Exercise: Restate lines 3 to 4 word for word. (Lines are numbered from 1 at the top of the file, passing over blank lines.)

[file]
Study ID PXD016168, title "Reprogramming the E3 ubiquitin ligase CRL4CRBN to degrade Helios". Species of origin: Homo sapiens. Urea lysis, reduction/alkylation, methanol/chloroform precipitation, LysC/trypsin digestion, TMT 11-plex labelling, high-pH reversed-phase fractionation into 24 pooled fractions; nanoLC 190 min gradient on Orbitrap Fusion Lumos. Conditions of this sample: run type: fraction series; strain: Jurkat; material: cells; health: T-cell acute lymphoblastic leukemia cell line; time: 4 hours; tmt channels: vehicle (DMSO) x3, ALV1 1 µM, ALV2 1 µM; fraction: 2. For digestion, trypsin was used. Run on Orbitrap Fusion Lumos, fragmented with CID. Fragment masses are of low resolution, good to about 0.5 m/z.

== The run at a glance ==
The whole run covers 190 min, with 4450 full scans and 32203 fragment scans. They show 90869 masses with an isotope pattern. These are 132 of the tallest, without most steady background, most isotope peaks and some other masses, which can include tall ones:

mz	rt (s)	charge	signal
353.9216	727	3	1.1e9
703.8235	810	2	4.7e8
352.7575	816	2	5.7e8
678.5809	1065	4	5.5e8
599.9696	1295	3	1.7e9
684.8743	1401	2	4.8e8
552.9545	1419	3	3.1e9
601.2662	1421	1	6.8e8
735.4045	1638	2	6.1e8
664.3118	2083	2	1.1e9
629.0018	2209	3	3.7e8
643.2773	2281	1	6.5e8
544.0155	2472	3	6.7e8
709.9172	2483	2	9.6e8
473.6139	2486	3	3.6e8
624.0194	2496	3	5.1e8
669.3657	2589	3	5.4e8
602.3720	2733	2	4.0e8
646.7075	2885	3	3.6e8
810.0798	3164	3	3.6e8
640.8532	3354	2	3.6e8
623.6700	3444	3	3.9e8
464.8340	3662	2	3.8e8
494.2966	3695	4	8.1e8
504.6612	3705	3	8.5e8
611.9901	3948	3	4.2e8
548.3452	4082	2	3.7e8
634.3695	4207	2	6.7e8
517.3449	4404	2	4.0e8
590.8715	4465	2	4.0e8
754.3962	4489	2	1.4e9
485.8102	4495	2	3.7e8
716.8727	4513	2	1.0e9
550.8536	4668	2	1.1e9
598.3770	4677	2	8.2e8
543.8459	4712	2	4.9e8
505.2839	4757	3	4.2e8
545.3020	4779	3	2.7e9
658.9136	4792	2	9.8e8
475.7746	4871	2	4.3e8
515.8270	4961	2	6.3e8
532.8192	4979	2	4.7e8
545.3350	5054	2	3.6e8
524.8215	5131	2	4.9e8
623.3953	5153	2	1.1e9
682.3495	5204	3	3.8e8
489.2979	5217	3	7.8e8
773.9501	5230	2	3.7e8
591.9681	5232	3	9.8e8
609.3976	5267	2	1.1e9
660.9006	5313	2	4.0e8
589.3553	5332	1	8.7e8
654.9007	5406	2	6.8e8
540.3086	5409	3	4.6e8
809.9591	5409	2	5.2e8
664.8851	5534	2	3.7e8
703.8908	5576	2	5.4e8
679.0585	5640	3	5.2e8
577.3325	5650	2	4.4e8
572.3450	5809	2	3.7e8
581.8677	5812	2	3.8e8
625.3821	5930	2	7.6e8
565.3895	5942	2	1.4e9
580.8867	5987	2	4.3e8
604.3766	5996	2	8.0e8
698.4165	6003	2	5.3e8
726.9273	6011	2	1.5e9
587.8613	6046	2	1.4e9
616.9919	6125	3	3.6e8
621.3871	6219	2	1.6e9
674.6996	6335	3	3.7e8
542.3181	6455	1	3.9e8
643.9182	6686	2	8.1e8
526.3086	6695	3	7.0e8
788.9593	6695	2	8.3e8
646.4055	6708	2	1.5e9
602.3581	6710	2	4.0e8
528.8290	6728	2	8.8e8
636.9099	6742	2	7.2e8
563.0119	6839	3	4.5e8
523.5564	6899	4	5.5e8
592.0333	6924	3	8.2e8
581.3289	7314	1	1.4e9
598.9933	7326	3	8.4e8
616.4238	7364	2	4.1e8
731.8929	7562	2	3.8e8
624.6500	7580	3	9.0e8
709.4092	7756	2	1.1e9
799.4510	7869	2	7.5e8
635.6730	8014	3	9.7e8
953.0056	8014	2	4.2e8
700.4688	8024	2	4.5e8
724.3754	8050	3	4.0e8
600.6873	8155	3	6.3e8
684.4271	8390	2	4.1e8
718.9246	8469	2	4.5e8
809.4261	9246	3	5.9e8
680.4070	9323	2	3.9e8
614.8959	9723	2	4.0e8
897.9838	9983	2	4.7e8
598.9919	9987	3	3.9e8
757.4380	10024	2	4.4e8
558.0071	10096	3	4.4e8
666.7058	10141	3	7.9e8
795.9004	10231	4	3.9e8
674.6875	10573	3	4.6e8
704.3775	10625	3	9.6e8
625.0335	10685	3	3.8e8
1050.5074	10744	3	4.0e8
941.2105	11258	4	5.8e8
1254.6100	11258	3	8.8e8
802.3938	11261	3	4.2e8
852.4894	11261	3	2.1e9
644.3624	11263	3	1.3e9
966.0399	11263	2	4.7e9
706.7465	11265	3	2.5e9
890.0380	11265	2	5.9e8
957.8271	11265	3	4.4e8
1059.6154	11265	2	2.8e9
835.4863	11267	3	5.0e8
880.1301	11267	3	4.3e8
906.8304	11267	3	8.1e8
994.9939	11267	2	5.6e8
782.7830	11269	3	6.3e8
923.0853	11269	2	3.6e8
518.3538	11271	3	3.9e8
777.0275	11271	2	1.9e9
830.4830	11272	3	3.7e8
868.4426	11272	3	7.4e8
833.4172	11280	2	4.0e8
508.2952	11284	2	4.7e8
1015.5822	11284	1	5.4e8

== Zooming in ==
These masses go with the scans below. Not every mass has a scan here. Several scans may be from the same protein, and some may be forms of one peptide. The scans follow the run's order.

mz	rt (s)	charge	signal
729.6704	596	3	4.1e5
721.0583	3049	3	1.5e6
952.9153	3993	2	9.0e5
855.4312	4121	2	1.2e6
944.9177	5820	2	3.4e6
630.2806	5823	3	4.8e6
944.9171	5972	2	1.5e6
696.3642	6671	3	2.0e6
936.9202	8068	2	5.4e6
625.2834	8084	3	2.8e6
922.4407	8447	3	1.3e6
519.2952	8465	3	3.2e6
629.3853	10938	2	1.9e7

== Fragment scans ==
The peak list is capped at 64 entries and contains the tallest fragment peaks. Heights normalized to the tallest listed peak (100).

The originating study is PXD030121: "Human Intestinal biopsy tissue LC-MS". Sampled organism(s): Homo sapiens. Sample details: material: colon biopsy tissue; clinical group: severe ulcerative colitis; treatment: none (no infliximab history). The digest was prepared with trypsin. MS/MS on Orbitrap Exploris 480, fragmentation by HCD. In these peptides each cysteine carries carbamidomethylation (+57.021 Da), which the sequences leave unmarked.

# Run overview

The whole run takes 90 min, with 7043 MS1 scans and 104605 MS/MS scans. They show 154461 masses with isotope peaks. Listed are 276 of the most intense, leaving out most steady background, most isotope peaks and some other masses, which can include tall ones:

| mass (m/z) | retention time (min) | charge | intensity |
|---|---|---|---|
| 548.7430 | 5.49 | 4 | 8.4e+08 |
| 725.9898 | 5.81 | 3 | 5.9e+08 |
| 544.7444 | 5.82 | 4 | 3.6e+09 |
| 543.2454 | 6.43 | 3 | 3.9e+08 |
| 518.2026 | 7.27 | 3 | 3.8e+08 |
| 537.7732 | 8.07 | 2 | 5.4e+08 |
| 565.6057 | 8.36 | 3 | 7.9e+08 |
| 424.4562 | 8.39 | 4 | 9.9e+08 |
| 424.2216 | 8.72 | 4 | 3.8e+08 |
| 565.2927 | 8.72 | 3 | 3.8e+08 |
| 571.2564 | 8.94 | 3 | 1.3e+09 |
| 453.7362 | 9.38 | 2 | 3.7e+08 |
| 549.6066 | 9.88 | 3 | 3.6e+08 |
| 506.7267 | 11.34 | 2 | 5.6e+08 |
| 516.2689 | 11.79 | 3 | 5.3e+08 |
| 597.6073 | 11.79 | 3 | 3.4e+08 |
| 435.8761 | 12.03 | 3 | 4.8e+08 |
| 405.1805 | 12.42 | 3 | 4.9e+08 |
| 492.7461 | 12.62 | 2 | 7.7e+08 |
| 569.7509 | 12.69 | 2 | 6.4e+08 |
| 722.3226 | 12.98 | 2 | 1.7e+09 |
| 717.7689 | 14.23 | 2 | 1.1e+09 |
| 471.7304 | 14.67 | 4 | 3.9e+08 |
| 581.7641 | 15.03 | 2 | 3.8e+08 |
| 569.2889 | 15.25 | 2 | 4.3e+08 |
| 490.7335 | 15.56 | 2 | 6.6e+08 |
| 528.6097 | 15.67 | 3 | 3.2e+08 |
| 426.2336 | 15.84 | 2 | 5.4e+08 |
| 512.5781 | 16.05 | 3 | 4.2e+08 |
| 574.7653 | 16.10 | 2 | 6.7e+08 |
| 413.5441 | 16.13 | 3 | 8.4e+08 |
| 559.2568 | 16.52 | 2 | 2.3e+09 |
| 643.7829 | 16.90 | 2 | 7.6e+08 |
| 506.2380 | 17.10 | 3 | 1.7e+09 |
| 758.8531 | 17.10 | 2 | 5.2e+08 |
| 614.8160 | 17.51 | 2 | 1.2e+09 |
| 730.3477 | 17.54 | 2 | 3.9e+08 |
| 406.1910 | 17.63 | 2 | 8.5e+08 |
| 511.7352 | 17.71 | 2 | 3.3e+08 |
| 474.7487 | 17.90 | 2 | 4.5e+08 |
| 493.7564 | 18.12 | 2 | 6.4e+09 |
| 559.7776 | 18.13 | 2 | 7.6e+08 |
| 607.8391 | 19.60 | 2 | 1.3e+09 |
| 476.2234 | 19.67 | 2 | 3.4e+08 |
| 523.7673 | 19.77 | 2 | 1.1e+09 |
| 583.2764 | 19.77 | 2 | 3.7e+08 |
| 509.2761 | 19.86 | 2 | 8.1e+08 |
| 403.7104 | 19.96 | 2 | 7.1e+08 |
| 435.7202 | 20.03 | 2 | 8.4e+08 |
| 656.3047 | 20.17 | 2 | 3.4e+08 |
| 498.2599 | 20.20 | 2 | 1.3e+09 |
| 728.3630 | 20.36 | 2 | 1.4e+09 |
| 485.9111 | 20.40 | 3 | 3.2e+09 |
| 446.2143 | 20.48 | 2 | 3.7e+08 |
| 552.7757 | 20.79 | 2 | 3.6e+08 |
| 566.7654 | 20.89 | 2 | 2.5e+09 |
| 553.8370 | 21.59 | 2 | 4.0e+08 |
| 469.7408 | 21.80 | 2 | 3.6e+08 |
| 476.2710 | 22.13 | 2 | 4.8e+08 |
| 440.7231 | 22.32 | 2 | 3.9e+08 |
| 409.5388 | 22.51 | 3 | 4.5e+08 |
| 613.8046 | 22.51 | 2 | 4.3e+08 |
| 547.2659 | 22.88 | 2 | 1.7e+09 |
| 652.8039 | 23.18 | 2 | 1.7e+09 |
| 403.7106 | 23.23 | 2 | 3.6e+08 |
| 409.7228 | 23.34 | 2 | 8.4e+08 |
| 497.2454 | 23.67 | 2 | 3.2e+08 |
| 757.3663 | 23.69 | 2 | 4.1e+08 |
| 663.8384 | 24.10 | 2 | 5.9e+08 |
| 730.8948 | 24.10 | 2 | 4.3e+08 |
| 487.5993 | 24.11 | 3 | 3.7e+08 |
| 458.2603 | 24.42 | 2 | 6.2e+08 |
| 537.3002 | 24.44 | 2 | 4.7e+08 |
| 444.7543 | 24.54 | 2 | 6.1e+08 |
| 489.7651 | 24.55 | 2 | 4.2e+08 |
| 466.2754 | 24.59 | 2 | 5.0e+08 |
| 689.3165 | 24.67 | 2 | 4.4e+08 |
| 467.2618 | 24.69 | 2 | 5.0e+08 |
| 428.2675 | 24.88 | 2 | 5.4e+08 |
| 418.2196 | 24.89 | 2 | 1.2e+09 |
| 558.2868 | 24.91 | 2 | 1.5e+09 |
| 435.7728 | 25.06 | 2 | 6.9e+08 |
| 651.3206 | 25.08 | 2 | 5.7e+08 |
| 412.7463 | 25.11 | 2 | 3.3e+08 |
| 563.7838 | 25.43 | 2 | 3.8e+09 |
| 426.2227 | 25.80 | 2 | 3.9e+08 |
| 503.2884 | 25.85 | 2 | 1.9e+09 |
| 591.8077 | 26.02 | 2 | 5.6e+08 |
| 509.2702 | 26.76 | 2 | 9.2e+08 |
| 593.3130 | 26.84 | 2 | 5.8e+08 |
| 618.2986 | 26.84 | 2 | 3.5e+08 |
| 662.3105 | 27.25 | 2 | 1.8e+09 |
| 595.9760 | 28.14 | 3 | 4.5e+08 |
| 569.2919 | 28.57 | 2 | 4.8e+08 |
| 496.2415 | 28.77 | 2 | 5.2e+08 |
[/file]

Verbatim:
The whole run covers 190 min, with 4450 full scans and 32203 fragment scans. They show 90869 masses with an isotope pattern. These are 132 of the tallest, without most steady background, most isotope peaks and some other masses, which can include tall ones:

mz	rt (s)	charge	signal